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Biden signs Lend-Lease powers, expediting military aid to Ukraine

'The cost of the fight is not cheap but caving to aggression is even more costly,' says US president

Michael Hernandez   | 09.05.2022
Biden signs Lend-Lease powers, expediting military aid to Ukraine FILE PHOTO

WASHINGTON

US President Joe Biden signed off on Monday on new Congressionally-granted powers to dramatically streamline the process of providing Ukraine with military aid.

Biden signed the Lend-Lease Act in the Oval Office as Kyiv’s forces continue to combat a Russian military offensive that has entered its third month. The costs of US military aid are deferred under the program.

Addressing reporters in brief remarks, the president said the US is supporting Ukrainians "in their fight to defend their country and their democracy against Putin's brutal war." He was referring to Russian President Vladimir Putin.

The Biden administration has sent over $3.8 billion in military aid to Ukraine since Russia began its war on Feb. 24, and has requested an additional $33 billion from Congress to aid the country economically and militarily.

Biden has acknowledged that the cost of aiding Kyiv against Moscow is "not cheap," but has repeatedly maintained it would be far more costly to do nothing.

"Every day Ukrainians fight for their lives," Biden said in the Oval Office, flanked by Vice President Kamala Harris and key lawmakers. "The cost of the fight is not cheap but caving to aggression is even more costly."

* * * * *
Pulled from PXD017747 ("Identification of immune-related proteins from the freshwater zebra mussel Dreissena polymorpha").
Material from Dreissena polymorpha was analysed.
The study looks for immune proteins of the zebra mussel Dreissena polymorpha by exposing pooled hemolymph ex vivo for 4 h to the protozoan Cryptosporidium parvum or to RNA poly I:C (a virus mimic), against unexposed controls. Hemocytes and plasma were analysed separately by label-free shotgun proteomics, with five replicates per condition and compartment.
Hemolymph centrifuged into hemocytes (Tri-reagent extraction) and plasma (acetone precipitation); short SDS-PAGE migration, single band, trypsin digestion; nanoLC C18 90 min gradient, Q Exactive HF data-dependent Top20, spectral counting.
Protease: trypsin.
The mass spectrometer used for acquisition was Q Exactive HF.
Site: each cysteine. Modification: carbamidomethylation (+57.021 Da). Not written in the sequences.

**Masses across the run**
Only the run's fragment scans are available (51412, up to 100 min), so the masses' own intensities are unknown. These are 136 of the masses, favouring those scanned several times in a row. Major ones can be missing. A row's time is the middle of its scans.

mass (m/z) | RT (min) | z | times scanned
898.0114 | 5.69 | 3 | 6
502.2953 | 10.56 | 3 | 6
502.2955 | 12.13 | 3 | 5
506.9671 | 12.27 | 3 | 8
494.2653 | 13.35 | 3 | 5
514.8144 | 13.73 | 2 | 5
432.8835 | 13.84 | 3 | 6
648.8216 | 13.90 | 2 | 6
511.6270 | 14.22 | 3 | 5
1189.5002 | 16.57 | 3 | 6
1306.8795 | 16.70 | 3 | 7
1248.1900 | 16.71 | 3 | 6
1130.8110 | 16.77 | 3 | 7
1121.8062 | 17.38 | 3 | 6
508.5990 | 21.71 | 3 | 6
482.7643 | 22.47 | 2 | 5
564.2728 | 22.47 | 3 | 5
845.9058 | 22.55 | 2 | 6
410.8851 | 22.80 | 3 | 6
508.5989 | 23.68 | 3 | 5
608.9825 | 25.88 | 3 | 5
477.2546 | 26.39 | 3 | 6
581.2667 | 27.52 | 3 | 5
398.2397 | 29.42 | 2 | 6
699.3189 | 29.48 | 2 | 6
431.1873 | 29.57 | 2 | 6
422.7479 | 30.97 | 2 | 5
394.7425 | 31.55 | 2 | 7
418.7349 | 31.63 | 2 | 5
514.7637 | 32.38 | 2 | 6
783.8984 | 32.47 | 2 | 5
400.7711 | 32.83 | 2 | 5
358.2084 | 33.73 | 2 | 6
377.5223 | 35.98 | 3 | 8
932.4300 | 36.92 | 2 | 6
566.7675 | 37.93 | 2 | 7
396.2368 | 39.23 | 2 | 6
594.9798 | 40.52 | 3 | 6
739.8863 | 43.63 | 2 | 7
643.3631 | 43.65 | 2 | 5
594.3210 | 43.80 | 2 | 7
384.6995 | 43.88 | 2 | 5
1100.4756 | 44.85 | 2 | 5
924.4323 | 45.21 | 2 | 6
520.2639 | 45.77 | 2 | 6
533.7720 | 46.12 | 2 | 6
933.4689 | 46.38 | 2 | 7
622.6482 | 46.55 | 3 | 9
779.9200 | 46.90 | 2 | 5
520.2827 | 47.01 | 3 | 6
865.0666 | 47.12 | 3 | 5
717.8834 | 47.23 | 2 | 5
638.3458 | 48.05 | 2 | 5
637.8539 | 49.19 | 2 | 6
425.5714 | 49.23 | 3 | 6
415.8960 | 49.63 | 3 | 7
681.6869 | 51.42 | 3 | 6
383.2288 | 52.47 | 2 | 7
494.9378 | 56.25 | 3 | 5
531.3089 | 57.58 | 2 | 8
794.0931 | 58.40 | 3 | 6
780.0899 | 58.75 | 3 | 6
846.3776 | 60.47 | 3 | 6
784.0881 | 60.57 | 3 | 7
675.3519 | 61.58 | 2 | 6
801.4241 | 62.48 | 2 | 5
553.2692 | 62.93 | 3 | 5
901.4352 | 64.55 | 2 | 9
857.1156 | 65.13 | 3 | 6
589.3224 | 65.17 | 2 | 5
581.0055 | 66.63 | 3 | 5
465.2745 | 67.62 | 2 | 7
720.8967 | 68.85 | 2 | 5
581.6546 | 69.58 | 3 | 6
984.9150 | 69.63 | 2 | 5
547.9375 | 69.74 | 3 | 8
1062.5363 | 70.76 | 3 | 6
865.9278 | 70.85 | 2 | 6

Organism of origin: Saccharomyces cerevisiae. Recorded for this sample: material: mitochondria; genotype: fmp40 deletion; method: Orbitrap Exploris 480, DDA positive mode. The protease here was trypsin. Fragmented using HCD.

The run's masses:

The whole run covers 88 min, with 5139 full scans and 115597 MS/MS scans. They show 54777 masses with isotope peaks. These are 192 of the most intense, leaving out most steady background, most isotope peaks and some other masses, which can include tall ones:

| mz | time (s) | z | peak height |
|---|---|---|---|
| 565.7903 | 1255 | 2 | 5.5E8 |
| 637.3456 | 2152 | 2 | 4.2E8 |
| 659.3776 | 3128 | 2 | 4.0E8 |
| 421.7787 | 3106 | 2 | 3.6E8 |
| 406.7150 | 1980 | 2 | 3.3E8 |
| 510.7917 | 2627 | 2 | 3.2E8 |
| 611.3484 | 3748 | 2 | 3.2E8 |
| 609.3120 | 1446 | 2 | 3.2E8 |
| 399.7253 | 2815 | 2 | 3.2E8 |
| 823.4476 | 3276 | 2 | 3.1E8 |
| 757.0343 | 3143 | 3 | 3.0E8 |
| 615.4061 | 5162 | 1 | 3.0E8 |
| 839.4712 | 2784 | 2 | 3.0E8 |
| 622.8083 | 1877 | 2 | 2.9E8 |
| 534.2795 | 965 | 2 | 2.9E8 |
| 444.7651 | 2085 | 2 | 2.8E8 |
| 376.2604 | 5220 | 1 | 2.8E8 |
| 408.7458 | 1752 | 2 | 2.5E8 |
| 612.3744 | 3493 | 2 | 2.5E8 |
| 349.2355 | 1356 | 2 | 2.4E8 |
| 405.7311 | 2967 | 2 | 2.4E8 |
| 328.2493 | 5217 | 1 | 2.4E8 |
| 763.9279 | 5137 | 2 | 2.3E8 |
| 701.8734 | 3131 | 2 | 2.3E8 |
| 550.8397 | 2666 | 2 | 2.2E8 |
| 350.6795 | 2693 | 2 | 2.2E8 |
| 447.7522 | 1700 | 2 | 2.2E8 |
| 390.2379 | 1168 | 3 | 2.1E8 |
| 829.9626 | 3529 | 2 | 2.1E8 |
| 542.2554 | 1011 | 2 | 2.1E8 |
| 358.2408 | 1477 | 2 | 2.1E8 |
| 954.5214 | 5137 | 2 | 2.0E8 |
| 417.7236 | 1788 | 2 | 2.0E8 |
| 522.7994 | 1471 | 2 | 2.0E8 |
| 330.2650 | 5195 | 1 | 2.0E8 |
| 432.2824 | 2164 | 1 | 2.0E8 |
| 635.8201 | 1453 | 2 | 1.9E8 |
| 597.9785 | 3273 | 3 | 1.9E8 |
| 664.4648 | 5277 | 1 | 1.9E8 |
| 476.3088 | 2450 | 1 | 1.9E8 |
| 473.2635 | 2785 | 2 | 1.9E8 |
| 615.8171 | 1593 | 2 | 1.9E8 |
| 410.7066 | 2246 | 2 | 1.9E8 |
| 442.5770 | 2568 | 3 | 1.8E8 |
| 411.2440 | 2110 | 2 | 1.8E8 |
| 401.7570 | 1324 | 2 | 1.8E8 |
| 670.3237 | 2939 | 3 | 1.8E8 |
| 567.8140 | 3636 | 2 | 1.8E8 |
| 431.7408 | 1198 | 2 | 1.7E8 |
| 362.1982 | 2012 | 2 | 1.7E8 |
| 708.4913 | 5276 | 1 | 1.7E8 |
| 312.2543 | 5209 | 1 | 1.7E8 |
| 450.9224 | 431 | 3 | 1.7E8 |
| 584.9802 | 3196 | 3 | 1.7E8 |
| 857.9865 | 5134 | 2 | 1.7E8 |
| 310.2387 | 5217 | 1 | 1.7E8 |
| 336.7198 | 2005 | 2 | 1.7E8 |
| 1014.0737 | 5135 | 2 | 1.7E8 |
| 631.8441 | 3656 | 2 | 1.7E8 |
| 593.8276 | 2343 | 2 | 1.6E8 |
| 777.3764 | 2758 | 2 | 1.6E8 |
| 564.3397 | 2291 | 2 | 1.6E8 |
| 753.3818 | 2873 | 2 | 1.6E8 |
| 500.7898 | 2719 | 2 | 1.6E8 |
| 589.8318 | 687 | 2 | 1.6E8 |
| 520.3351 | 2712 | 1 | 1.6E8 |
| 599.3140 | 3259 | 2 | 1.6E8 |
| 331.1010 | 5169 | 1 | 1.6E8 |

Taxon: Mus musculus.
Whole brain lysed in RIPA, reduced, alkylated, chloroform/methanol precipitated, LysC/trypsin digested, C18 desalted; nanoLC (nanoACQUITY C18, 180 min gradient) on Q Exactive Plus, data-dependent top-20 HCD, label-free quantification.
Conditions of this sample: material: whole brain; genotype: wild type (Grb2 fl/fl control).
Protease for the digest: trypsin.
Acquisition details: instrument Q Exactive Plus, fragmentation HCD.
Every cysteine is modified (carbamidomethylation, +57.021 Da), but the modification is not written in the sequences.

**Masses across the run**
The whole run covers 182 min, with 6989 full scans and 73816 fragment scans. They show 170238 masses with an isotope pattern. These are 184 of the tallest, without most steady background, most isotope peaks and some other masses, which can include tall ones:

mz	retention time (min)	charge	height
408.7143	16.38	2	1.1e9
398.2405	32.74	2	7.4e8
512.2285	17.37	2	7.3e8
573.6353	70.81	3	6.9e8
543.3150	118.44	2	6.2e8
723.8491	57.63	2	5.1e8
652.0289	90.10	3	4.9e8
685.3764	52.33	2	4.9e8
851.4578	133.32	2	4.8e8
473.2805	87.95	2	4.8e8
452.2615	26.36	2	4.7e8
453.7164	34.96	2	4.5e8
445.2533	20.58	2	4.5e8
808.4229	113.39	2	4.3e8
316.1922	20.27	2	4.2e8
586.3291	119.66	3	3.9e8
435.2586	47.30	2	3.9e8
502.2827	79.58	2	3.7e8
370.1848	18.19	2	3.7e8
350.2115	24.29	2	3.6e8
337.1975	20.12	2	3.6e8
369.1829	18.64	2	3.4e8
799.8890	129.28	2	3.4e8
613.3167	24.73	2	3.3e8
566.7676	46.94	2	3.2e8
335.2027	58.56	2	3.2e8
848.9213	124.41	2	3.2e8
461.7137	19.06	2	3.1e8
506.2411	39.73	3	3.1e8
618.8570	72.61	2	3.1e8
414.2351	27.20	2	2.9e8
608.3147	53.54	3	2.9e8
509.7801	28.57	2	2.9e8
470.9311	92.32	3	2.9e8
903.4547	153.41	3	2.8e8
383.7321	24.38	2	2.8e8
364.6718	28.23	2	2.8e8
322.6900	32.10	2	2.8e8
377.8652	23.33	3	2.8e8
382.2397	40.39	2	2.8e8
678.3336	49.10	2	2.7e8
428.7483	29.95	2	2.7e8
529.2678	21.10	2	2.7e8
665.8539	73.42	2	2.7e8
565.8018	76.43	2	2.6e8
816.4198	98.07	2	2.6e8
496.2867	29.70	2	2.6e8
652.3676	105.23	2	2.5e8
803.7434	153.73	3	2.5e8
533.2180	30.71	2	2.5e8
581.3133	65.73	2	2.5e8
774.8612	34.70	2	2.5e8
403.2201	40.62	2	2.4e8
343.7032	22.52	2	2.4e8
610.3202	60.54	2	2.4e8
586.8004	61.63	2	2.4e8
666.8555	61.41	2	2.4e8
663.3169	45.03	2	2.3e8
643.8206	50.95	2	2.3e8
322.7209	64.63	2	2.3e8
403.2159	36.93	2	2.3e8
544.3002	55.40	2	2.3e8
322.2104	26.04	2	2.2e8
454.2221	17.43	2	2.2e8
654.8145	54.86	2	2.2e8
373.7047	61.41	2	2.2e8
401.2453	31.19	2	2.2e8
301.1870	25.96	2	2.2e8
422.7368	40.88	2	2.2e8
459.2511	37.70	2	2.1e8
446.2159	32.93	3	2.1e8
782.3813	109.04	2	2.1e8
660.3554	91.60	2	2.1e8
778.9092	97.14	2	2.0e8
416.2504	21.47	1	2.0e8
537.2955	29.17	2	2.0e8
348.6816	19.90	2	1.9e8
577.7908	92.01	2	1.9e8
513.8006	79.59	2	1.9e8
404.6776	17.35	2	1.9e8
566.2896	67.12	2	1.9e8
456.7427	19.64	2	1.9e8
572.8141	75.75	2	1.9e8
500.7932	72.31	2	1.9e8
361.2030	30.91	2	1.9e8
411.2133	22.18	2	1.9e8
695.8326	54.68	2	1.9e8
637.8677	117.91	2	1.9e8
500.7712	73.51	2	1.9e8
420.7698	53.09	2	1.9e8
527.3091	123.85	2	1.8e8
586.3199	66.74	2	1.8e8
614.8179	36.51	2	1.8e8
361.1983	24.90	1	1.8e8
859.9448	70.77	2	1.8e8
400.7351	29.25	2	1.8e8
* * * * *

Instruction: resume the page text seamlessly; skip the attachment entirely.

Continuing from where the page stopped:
The House of Representatives overwhelmingly passed the Lend-Lease Act 417-10 on April 28, after the Senate did so via a voice vote. All of the US lawmakers who opposed the act in the House were Republicans.

The last time a Lend-Lease Act was enacted was prior to the US entry into World War II when Washington used the power to assist allies, including the UK and Soviet Union, in their fight against Nazi Germany. The new powers signed into law by Biden update the 1941 law to aid Ukraine.

At least 3,381 civilians have been killed and 3,680 others injured in Ukraine since the war began on Feb. 24, according to UN estimates. The true toll is feared to be much higher.

More than 5.8 million people have fled to other countries, with some 7.7 million people internally displaced, according to the UN refugee agency.​​​​​​​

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